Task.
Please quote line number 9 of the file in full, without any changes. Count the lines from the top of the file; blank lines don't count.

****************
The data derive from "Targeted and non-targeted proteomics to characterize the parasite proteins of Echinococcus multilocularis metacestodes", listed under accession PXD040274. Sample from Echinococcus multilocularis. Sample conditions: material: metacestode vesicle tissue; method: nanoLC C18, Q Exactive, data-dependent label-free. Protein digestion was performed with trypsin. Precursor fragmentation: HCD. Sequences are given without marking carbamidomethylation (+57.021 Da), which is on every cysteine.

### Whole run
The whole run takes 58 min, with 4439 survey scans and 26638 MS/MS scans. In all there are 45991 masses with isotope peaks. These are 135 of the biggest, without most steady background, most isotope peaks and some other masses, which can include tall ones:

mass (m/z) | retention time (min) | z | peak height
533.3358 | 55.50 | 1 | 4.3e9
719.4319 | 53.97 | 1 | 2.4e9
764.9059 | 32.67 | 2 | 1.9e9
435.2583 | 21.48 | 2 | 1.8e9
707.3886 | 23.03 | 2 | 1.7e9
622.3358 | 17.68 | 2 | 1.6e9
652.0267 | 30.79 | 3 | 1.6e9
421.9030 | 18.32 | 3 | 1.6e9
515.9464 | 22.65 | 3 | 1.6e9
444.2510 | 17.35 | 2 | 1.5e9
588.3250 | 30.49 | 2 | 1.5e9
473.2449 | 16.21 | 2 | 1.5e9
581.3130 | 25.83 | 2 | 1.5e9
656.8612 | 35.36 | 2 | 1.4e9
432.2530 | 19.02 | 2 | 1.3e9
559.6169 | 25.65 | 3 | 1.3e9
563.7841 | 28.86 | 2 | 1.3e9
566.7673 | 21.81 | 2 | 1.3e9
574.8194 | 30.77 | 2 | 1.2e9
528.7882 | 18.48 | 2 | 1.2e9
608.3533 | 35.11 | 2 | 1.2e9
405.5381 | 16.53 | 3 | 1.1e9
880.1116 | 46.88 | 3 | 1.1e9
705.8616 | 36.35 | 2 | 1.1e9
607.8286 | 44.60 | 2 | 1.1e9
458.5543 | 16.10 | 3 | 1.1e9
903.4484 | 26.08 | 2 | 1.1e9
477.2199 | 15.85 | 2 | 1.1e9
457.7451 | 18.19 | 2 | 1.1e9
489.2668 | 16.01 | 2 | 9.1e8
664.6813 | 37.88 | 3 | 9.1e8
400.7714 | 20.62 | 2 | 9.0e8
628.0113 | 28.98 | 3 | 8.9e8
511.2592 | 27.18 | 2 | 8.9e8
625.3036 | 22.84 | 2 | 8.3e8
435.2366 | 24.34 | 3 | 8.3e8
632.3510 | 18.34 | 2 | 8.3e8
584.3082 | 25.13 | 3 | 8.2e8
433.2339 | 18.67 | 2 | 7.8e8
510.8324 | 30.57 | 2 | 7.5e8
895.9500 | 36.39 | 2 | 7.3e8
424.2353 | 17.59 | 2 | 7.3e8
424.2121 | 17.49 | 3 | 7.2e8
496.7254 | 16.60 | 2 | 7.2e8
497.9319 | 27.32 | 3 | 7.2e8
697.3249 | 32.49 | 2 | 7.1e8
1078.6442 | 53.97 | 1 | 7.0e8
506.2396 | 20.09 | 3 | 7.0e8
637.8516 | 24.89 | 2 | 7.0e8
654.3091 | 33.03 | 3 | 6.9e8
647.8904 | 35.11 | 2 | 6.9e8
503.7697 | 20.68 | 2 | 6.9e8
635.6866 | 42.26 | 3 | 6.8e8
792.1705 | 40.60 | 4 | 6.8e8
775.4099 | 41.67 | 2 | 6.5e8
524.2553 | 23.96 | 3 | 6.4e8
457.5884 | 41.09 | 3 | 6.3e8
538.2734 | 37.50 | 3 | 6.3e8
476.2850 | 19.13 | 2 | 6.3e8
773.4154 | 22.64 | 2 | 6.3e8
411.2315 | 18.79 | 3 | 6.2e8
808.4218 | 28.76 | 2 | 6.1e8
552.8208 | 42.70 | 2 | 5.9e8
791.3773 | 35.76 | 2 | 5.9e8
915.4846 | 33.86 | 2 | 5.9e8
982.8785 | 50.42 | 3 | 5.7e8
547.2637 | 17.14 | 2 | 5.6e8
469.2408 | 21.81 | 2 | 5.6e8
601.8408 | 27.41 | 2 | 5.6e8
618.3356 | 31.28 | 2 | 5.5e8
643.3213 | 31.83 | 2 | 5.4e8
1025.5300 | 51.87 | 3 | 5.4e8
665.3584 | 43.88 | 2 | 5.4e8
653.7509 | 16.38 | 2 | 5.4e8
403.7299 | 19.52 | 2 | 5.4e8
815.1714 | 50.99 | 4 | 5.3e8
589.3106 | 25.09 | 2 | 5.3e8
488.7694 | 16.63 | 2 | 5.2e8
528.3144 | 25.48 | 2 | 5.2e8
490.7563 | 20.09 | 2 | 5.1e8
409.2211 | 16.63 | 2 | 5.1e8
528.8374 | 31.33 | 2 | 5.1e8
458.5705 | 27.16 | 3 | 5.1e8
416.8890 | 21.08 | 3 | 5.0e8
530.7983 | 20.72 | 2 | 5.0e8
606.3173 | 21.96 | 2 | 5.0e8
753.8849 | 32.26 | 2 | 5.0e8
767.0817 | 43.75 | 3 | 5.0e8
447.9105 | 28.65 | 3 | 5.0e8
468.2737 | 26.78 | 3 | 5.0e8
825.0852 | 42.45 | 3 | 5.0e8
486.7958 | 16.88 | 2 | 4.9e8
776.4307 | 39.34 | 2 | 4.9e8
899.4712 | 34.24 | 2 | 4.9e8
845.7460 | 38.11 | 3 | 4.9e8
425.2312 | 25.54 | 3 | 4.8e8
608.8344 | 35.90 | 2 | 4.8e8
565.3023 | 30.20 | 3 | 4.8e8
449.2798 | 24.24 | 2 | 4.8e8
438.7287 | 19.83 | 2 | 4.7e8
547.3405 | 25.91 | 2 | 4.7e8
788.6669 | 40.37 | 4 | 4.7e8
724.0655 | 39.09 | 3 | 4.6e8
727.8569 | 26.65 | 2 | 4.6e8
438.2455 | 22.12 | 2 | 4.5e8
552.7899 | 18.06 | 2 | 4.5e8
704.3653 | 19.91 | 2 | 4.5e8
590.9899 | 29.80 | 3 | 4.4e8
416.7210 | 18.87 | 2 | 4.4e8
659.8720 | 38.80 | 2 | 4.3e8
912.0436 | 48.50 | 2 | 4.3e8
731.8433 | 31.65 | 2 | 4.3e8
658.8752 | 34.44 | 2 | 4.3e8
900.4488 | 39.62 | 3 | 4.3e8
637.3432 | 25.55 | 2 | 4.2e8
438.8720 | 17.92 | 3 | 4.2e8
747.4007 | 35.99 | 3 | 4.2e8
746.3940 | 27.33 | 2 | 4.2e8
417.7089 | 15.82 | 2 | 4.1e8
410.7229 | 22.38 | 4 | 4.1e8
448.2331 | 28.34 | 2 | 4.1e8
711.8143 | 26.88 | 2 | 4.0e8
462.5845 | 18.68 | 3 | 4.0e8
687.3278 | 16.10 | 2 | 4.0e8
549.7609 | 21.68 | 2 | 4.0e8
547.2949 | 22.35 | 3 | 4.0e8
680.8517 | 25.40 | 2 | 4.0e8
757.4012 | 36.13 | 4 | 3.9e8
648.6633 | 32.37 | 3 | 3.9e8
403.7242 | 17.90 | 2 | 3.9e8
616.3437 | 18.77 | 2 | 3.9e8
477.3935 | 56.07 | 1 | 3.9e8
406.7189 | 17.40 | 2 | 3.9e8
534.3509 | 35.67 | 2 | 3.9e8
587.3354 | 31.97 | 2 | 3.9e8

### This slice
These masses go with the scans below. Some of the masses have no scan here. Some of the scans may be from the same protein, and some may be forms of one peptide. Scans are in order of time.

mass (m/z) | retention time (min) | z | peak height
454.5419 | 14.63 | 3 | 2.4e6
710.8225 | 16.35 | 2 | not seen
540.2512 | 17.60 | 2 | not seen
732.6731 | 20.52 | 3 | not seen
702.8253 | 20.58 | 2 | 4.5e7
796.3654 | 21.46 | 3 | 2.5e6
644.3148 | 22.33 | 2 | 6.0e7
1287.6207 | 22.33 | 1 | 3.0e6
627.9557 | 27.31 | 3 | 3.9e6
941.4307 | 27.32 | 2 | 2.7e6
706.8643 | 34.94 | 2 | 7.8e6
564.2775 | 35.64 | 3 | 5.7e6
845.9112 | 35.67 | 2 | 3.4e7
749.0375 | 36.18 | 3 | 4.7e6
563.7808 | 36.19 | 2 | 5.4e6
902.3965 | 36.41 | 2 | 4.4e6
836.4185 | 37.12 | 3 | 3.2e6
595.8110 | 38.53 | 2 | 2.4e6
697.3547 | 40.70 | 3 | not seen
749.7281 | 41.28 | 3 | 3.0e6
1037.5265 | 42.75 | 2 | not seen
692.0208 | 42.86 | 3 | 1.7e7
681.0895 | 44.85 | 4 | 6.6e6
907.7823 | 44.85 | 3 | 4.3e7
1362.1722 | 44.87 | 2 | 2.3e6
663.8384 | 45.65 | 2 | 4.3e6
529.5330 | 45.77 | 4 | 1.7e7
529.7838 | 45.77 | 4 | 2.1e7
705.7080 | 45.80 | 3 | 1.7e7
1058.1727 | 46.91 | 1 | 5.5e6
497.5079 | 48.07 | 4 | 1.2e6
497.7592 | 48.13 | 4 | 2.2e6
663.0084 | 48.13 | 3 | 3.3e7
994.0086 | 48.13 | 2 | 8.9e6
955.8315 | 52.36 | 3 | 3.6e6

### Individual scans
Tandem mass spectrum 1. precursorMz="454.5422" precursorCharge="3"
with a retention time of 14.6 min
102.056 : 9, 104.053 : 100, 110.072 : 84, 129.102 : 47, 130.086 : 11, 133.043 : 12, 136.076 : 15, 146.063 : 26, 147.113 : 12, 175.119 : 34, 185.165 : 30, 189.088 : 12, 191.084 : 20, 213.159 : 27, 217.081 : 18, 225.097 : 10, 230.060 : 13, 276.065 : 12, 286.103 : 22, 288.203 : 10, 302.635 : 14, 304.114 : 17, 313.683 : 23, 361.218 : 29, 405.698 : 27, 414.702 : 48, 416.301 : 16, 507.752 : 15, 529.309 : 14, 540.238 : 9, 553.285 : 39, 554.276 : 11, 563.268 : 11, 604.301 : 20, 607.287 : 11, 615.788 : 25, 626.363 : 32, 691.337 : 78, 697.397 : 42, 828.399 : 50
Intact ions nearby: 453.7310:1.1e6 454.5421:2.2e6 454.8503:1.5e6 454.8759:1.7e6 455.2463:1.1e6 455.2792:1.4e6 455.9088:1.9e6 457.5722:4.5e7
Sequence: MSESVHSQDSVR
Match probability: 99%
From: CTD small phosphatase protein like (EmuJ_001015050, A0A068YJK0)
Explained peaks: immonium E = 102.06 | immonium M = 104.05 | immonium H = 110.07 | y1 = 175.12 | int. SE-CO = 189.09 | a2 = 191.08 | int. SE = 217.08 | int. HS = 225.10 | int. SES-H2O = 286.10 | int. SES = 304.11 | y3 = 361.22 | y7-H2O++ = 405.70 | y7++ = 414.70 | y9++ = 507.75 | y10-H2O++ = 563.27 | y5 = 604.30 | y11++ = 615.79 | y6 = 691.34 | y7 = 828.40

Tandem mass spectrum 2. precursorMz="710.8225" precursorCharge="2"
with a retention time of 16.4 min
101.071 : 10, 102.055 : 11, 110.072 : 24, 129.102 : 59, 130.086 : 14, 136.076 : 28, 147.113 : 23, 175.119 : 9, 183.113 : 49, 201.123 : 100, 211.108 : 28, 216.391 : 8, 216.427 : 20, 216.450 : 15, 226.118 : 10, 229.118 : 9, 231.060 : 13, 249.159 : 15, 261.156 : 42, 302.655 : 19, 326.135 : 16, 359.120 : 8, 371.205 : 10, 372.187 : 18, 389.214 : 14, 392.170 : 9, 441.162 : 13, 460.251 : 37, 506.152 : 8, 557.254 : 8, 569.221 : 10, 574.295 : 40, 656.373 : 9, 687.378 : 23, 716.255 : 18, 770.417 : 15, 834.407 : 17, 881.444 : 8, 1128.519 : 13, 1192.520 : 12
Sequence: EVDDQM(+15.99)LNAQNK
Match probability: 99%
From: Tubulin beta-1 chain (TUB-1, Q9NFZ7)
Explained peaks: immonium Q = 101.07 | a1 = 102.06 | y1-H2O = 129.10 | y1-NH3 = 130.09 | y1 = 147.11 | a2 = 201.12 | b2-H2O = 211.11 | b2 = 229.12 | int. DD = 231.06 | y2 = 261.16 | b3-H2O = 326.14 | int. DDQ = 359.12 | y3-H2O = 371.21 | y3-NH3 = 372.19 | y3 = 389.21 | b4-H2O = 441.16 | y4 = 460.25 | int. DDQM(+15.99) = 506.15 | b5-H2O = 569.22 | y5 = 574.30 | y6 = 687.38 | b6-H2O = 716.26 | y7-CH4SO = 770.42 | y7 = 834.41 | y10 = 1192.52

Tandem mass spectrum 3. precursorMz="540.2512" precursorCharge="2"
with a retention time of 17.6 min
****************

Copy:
707.3886 | 23.03 | 2 | 1.7e9